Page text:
Gas Week

EWN Publishing

Rivals China and Japan in fight to build key infrastructure for WA minerals; open tender between proponents cancels govt-Midwest deal

Posted by gasweek on 26 September, 2007

Midwest was promoting a $3 billion Chinese-financed plan led by Aus­tralian company Yilgarn Infrastruc­ture to build open-access port and rail infrastructure in the mid-west region, touted as the next Pilbara region for Australian iron ore exports, wrote Andrew Burrell in The Australian Financial Review (27/9/2007, p.11).
Sensitive rivalry: But the WA Government was facing a sensitive political exercise given a rival proposal by fellow mid-west miner Murchison Metals was backed by Japanese giant Mitsubishi. The contest in effect pitted the state’s two biggest export partners, fierce rivals China and Japan, in a fight to build key infrastructure. Deputy Premier, Eric Ripper, wrote to Midwest in July outlining the government’s plan to abandon a decades-old state agreement that gave the company the exclusive right to develop the infrastructure. The government now intended to set up an open tender between the two proponents and it was hoping to avoid a situation like that experi­enced in the Pilbara where third parties have been been unable to access infrastructure built by BHP Billiton and Rio Tinto.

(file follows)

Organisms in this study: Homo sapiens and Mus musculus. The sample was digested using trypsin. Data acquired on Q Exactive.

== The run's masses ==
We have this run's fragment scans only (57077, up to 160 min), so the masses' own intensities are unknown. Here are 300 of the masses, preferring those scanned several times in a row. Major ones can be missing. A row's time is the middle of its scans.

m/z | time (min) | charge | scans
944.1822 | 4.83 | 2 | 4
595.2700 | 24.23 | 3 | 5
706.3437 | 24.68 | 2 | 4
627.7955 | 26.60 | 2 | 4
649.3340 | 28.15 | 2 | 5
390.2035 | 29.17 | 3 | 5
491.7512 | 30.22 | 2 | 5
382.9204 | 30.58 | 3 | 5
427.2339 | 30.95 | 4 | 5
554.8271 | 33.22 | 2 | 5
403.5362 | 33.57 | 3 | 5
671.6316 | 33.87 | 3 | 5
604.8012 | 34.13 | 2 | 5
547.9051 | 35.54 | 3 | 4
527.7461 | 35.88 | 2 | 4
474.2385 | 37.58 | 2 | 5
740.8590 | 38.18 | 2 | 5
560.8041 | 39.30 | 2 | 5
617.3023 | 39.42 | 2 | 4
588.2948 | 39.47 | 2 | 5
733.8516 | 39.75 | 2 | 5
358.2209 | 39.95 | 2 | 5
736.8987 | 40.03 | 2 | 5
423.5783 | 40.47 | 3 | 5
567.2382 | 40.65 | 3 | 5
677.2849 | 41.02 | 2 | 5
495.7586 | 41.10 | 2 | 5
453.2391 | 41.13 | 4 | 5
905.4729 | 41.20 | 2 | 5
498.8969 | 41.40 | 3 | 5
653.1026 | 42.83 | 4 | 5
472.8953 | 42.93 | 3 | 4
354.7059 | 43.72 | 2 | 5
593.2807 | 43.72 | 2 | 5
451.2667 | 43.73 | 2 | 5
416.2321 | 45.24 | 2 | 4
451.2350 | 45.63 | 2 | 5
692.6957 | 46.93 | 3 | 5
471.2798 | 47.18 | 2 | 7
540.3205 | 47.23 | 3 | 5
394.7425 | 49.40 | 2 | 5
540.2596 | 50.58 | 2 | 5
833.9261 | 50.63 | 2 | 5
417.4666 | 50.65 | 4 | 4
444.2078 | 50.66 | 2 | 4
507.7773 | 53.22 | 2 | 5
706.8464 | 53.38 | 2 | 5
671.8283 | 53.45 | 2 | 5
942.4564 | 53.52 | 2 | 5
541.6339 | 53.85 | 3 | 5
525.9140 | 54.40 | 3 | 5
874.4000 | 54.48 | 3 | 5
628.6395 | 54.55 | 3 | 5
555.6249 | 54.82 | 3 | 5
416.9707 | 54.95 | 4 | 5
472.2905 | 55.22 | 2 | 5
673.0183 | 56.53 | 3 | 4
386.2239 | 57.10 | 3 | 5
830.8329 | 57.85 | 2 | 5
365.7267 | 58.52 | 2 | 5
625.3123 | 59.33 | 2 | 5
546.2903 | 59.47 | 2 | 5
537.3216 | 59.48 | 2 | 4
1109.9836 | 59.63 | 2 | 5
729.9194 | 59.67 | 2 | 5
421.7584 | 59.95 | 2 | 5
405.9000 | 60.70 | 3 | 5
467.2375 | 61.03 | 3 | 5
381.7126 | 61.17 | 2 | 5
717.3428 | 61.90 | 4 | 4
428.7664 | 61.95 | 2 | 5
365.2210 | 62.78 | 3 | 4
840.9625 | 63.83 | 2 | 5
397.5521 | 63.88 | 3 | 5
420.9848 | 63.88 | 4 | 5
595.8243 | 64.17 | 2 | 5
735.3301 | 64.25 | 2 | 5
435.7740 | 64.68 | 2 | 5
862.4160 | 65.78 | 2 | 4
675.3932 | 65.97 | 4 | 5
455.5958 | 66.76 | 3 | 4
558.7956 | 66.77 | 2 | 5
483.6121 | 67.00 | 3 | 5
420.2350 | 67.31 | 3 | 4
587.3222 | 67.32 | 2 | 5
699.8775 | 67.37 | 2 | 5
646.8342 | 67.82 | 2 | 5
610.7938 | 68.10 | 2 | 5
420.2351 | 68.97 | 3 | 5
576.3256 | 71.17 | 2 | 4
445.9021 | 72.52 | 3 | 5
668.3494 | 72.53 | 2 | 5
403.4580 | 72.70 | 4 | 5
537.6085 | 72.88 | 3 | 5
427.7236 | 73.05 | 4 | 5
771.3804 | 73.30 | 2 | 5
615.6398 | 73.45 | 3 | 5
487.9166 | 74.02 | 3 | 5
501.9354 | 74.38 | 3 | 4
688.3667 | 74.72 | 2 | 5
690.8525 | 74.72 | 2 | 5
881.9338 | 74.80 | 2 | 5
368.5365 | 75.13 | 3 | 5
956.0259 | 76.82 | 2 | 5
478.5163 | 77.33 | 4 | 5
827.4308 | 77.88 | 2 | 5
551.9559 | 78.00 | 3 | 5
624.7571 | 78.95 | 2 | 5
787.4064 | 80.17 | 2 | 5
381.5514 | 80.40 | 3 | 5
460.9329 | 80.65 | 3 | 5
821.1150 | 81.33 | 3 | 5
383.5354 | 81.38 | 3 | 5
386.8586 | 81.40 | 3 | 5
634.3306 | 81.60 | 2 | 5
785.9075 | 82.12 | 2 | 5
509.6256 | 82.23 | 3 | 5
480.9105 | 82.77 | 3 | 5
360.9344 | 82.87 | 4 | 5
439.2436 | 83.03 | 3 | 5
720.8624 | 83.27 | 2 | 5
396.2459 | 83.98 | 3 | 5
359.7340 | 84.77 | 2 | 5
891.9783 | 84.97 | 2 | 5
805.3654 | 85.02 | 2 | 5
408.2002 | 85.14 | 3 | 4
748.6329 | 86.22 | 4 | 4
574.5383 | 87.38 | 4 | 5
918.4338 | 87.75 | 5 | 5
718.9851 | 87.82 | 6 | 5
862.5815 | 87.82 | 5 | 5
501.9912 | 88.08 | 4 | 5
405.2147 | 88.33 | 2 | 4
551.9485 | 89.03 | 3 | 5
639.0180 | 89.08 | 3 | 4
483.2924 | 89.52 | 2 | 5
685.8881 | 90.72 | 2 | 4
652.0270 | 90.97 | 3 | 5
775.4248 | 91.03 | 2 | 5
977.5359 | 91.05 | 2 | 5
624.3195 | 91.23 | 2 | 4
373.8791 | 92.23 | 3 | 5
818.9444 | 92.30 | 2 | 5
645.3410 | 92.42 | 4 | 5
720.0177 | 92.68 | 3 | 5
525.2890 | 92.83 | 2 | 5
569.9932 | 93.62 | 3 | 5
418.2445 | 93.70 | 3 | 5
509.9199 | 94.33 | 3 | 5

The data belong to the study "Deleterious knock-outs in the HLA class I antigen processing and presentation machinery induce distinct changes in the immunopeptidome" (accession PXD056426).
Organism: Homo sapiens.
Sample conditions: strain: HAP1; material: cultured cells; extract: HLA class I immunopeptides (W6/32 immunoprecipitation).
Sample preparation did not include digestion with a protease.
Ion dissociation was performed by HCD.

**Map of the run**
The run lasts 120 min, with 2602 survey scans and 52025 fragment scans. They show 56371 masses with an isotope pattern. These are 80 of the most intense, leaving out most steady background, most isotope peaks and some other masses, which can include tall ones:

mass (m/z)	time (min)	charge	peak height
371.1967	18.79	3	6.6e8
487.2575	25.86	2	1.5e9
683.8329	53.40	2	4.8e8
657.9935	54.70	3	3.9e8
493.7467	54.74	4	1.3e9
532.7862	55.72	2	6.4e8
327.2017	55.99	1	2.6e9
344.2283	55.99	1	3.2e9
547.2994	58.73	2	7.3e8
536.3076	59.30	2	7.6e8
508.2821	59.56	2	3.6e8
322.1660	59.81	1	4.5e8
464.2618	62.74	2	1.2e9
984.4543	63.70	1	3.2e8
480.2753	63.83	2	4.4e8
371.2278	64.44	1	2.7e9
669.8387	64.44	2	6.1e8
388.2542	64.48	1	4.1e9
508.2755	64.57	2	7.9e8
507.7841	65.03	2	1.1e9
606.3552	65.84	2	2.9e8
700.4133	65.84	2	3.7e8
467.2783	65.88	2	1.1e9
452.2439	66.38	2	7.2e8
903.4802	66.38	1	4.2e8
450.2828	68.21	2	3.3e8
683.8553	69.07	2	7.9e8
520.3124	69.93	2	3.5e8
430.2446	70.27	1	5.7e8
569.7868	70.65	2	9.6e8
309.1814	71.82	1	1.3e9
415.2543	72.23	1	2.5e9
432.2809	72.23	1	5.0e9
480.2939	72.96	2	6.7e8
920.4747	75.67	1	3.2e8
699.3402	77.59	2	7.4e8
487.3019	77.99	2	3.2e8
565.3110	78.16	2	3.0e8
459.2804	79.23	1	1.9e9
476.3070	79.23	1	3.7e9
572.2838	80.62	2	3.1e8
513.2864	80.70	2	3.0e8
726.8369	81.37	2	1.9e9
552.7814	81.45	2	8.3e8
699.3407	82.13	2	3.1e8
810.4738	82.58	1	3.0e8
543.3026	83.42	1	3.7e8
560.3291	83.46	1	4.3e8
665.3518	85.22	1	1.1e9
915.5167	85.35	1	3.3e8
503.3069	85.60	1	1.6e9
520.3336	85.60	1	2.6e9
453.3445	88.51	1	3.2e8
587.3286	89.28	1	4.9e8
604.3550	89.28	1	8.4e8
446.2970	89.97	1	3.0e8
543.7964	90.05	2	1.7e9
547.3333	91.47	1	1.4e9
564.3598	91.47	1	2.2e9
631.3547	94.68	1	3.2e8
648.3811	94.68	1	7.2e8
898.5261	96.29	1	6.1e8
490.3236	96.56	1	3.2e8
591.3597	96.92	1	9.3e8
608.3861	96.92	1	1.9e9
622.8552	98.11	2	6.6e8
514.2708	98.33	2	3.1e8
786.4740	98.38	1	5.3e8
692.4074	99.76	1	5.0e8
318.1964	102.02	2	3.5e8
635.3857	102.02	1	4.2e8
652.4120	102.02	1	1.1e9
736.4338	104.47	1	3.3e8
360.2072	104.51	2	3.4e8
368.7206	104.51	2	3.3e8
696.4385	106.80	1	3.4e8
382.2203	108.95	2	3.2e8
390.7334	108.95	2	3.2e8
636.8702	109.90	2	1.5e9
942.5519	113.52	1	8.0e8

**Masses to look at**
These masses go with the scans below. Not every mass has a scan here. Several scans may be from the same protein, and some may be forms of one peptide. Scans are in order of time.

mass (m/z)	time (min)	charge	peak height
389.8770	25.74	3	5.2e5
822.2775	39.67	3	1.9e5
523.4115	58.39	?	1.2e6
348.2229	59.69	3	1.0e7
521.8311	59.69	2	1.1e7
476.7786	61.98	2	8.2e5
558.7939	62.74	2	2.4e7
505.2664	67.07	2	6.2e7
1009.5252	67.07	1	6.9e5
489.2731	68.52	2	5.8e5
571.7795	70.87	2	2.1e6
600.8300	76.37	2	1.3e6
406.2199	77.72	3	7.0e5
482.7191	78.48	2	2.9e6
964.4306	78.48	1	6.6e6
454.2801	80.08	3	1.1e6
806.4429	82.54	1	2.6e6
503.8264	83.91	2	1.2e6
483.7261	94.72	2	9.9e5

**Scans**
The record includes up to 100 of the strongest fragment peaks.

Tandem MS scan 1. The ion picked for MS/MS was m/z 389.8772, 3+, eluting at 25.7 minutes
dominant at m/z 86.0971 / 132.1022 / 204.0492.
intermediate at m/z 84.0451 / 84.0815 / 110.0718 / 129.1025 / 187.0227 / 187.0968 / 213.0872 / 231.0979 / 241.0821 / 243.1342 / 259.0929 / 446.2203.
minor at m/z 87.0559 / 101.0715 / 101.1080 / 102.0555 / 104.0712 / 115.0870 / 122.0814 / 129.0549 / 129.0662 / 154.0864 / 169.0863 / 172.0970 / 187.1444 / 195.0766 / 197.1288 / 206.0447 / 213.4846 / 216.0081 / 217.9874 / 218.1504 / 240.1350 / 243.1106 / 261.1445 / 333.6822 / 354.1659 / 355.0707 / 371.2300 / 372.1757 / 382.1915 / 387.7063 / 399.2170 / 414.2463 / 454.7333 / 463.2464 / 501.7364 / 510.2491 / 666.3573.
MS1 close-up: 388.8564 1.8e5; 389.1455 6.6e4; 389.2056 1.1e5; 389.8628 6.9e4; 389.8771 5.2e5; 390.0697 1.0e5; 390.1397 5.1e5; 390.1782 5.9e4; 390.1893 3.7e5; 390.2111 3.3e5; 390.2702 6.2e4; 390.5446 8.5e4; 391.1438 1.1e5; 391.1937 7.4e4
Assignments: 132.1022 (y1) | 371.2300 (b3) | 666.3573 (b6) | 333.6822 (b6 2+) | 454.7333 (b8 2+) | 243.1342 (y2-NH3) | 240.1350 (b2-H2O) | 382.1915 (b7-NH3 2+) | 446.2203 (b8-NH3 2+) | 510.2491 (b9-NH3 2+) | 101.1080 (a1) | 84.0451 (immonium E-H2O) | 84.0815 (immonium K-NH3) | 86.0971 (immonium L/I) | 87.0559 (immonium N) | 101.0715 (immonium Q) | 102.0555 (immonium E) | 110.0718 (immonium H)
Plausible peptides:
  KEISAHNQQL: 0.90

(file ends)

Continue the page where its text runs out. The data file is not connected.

Outdated deal: Speaking in State Parliament, Ripper accused Midwest of not honouring all its obligations under the state agreement, including failing to submit annual reports to the government. He said Midwest and its prede­cessors had “sat on this agreement doing virtually nothing” for more than 30 years. While the company had ignored its obligations under the agreement, it had also been “parading” the agreement as a way of attracting financial support for its Weld Range project. He said he did not consider the agreement to be a suitable vehicle because much of it was outdated. For example, he said the agreement created obligations for the State Electricity Commission and the WA Government Railways Commission – two entities that no longer existed.

Midwest begs to differ: Midwest Corp said in a statement last night it had received legal advice that the state agreement was valid. The company said it was still seeking a meeting with Ripper to explain its position.

The Australian Financial Review, 27/9/2007, p. 11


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